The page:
Brooks & Dunn Bring “Circus” to Town

Duo's Second Date Brings Them to Nashville

Brand new men? Well, almost.

Kix Brooks and Ronnie Dunn have retooled their live show — called “Brooks & Dunn ’s Neon Circus & Wild West Show” — with high-tech video screens, sideshow performers, neon-edged risers, confetti cannons and a large, metallic steer skull. When the curtain rose Sunday night (April 29) in Nashville, the second stop of their 60-city tour, the near-capacity audience at AmSouth Amphitheatre got quite an eyeful.

A clown stalked across the stage on stilts. Two jugglers tossed flaming sticks back and forth. A fire-eater enjoyed his evening meal. A trick roper twirled a lariat, and a fellow dressed like Buffalo Bill Cody appeared to drop suddenly from the ceiling. A huge,
inflated, red-white-and-blue steer skull towered over everything, then out strolled Brooks and Dunn, launching into “Only in America,” an anthem-like selection from their new album, Steers & Stripes. At song’s end, the large screen at the rear of the stage sported an image of an American flag, the stars replaced by white steer skulls.

Former Entertainers of the Year, as voted by the Country Music Association and the Academy of Country Music, the duo are acting like they’re hungry to reclaim the honor. Short of that, they must want to take back the award for Vocal Duo of the Year, a prize they owned for eight years until Montgomery Gentry — one of three acts on the tour’s undercard — out-polled them in 2000.

Without music to support their high-end production, however, Brooks & Dunn would risk coming off as bombastic, but a No. 1 single, “Ain’t Nothing ’Bout You,” and a catalog of hits dating back to their first, “Brand New Man,” in 1991, made for a crowd-pleasing show all around.

Most of the time, the duo stayed amped up, leaning into hard-chargers such as “My Next Broken Heart” or “Hard Workin’ Man.” Midway through, with the lights down, they sat together for a short acoustic segment; Dunn did Roger Miller’s “Husbands and Wives,” then left Brooks on his own to perform “You’re Gonna Miss Me When I’m Gone.” Brooks dedicated the song to late NASCAR hero Dale Earnhardt, who once told Brooks it was his favorite.

“Neon Moon” became a moody set piece. A portion of Dunn’s blue guitar lit up in a crescent shape, then a camera transferred the image to the many video screens in the darkened house. At one point in the evening Dunn picked up a video camera and turned it on the audience then encouraged them to go to the group’s Web site to see themselves there.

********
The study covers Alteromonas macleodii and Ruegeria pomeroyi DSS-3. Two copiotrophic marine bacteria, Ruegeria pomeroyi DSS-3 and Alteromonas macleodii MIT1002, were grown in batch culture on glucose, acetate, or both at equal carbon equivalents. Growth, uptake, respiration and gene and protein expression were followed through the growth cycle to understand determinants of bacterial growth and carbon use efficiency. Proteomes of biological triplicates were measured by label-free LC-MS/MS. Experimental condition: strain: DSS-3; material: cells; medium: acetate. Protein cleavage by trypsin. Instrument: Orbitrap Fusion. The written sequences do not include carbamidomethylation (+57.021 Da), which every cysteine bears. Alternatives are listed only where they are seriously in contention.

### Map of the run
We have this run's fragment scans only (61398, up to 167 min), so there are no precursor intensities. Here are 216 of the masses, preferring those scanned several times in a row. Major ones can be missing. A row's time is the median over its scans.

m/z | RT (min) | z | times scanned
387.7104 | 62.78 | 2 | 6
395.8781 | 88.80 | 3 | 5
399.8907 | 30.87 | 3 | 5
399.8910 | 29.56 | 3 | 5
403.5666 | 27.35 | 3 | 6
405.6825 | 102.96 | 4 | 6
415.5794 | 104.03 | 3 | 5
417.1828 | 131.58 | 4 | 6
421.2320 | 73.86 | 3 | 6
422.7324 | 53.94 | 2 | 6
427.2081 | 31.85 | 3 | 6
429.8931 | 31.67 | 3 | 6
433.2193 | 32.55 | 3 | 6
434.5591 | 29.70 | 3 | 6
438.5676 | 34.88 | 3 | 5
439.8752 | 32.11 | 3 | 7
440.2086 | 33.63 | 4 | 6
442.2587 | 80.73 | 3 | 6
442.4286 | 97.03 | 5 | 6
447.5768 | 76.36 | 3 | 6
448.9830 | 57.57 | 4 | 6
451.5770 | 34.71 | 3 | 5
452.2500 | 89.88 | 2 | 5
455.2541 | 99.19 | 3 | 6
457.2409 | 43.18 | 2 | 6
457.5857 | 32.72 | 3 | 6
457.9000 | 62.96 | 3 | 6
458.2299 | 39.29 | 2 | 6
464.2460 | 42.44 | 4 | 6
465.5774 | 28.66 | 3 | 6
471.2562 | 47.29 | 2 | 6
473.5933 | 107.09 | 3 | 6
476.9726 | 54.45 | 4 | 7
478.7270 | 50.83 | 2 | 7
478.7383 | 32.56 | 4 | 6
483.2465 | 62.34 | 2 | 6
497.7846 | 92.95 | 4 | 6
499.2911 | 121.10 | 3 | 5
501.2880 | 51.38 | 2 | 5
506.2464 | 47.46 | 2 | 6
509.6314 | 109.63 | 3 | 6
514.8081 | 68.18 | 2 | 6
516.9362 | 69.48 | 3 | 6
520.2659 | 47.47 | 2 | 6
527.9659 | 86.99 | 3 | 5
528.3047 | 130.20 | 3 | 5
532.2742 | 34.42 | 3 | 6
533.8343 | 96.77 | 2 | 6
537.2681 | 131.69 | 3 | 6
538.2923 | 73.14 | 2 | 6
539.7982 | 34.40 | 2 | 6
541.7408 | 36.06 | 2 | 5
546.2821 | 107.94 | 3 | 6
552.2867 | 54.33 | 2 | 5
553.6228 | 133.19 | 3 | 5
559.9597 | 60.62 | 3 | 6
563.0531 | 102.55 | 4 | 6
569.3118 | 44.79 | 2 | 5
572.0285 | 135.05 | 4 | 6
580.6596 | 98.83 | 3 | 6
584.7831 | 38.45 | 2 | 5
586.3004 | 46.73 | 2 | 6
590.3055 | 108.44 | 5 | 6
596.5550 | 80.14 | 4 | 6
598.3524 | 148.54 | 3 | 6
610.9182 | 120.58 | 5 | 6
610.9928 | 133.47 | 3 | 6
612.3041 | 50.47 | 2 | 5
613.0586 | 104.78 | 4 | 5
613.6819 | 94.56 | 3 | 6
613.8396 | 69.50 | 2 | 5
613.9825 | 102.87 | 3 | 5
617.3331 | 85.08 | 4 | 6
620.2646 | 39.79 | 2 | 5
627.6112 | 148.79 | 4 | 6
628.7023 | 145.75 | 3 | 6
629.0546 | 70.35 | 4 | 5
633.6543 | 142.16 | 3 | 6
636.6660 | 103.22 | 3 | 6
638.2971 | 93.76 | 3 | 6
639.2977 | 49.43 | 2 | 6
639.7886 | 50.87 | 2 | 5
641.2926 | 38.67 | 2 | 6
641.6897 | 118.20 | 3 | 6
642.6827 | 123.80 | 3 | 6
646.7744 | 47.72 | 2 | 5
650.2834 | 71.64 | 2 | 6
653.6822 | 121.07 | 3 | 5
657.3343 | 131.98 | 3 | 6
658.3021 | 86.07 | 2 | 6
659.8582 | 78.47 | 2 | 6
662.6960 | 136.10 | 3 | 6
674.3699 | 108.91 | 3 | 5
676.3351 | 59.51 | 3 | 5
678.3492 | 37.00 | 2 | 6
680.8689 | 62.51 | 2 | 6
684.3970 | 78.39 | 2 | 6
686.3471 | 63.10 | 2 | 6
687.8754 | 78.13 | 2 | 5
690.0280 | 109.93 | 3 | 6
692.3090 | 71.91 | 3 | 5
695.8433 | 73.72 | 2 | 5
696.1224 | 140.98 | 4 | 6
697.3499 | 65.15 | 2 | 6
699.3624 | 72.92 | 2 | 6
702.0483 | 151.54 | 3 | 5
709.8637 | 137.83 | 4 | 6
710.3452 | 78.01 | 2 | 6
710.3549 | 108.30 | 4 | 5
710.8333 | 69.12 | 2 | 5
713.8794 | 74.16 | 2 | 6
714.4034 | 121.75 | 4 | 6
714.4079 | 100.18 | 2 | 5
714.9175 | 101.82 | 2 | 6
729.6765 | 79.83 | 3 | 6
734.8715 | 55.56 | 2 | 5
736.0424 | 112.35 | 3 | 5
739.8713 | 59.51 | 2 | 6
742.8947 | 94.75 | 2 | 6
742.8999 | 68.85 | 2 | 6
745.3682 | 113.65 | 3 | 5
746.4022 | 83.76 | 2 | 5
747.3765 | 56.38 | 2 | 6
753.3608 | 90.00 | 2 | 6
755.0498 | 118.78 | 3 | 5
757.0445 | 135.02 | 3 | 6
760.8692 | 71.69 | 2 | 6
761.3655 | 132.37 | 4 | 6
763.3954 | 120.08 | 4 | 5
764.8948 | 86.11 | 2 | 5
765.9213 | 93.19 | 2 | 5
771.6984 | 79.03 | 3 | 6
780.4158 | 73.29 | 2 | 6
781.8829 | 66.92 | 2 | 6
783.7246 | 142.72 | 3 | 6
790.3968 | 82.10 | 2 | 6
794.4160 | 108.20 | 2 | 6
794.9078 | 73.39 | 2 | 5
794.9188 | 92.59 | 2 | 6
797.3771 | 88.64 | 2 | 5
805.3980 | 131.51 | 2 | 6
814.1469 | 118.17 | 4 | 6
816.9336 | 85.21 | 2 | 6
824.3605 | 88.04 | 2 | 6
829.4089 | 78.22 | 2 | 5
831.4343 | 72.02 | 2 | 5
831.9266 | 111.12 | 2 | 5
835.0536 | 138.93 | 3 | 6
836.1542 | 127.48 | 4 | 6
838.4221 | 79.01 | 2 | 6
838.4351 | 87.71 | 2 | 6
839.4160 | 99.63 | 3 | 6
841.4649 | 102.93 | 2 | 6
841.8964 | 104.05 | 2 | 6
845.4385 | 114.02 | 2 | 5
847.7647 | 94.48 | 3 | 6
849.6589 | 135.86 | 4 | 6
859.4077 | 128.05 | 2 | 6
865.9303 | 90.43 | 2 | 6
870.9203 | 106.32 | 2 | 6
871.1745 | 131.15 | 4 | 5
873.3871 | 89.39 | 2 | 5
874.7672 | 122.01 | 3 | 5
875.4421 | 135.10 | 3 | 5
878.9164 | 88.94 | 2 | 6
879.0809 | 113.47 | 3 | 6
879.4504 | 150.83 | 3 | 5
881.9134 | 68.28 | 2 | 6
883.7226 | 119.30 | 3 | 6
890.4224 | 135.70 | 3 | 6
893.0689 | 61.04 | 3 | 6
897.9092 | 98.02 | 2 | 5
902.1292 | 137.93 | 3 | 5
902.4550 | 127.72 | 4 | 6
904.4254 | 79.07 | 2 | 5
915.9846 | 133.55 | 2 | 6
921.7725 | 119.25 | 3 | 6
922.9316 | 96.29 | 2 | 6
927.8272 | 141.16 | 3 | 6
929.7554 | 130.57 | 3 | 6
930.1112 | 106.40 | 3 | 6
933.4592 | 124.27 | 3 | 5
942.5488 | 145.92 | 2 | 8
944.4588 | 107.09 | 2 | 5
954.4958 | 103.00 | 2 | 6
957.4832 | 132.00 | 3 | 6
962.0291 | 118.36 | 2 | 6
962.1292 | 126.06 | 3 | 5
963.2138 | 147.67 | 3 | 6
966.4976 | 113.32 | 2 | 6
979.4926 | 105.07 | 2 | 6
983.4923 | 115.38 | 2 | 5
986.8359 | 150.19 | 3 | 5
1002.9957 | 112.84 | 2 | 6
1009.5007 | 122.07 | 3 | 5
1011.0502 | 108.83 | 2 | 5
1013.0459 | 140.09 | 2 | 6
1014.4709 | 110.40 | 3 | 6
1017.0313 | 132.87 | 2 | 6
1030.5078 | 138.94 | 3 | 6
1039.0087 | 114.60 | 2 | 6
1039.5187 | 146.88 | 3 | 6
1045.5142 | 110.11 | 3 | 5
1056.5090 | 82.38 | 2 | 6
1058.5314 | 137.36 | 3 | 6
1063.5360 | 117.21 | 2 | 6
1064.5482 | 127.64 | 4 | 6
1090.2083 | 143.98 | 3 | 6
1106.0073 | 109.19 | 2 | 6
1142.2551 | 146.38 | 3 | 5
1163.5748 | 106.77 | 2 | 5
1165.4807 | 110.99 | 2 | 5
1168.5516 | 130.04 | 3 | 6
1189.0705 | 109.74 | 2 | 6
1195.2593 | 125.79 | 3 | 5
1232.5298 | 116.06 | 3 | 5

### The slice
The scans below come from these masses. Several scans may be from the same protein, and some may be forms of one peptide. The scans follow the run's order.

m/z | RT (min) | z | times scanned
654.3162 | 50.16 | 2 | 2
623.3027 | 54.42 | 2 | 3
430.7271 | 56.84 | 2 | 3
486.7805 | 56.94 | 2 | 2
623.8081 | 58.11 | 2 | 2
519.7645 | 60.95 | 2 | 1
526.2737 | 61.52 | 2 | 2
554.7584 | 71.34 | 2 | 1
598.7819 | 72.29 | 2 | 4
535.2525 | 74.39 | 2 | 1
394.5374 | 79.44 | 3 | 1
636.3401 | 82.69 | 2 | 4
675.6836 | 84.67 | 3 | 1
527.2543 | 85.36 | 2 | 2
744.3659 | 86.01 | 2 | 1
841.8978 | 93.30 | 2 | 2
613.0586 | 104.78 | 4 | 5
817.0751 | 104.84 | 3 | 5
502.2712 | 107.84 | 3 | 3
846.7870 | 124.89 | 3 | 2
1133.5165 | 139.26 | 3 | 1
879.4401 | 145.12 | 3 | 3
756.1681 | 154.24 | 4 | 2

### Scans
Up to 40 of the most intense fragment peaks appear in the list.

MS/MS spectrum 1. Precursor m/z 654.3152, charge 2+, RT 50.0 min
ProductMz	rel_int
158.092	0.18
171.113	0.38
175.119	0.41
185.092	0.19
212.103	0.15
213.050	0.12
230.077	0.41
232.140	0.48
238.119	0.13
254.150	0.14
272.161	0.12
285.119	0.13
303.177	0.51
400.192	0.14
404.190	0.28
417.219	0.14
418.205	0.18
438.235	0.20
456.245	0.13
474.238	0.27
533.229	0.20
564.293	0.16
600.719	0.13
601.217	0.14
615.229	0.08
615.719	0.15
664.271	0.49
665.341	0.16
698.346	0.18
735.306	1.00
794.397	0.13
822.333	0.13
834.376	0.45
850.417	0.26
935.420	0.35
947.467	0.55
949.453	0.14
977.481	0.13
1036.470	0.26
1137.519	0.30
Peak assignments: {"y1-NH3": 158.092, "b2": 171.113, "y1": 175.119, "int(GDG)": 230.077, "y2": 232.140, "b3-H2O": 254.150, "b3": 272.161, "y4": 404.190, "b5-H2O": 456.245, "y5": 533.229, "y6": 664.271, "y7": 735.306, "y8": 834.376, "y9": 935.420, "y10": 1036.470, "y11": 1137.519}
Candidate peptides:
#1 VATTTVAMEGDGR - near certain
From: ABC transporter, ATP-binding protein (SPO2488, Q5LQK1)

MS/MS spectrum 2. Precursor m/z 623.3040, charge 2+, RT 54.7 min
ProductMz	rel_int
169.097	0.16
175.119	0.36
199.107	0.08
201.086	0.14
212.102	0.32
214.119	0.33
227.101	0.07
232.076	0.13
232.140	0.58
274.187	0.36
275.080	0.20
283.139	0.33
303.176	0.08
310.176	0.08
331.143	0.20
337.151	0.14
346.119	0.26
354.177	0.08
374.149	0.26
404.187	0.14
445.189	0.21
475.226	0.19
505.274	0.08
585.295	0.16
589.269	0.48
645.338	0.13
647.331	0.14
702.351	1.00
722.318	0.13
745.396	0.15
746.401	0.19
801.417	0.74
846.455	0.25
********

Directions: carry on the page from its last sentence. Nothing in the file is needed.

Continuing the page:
Every act on the bill remarked on the audience’s party-happy mood. Keith Urban , staring into the setting sun, opened with a six-song set that included his recent hits, “But for the Grace of God,” “Love Thing” and “Your Everything.” He also included an altered version of the Charlie Daniels’ classic, “Devil Went Down to Georgia,” in which “Johnny” is a guitar slinger rather than a fiddle player. The song allowed Urban to show off his skills as an instrumentalist, but it also required that he sing the line, “Johnny, resin up your pick.”

Montgomery Gentry , “cocked and ready to rock,” sampled their gold-certified debut album, Tattoos & Scars and its followup, Carrying On. A plane overhead pulled a banner touting the Tuesday (May 1) release date of the new set. The duo started their performance with the title track from the upcoming album and did their best throughout to live up to their reputation as country’s new rowdy bunch.

To begin his set, Toby Keith emerged from an oil field shack stationed in front of a large backdrop
picturing a barren expanse populated with oil derricks. To offset his fairly stoic delivery, Keith enlisted two hyperkinetic female dancers who changed costumes to echo the themes of his songs. After doffing their oil field-appropriate hardhats, they wore cowboy hats for “Should’ve Been a Cowboy” and a new song, “I’m Just Talking
About Tonight,” and they put on cheerleader’s outfits for “How Do You Like Me Now?!” “I want all the fellas in the house to bark at my
girls one time,” Keith said after “A Little Less Talk and a Lot More Action,” and he polled the audience for rednecks before “You Ain’t
Much Fun.” For his encore, Keith chose John Mellencamp’s “Authority Song.”

Though not quite the extravaganza touted by pre-tour hype, “Brooks & Dunn’s Neon Circus & Wild West Show” did not disappoint. Clocking in at over four hours, the show also featured comic relief from host Cledus T. Judd (who did spoofs such as “How Do You Milk a Cow?!” and “My Cellmate Thinks I’m Sexy”). There were midway exhibits such as The Honky-Tonk Hall of Fame, which included a pair of briefs purportedly worn by Elvis Presley at his military physical and a piece of the plane in which Patsy Cline died. AC/DC cover band Hayseed Dixie played the Birmingham and Nashville dates, taking the stage briefly prior to Urban.

The Brooks & Dunn tour, sponsored in part by CMT, continues into September. The duo will appear May 9 at 8 p.m. ET/PT on the 36th Annual Academy of Country Music Awards.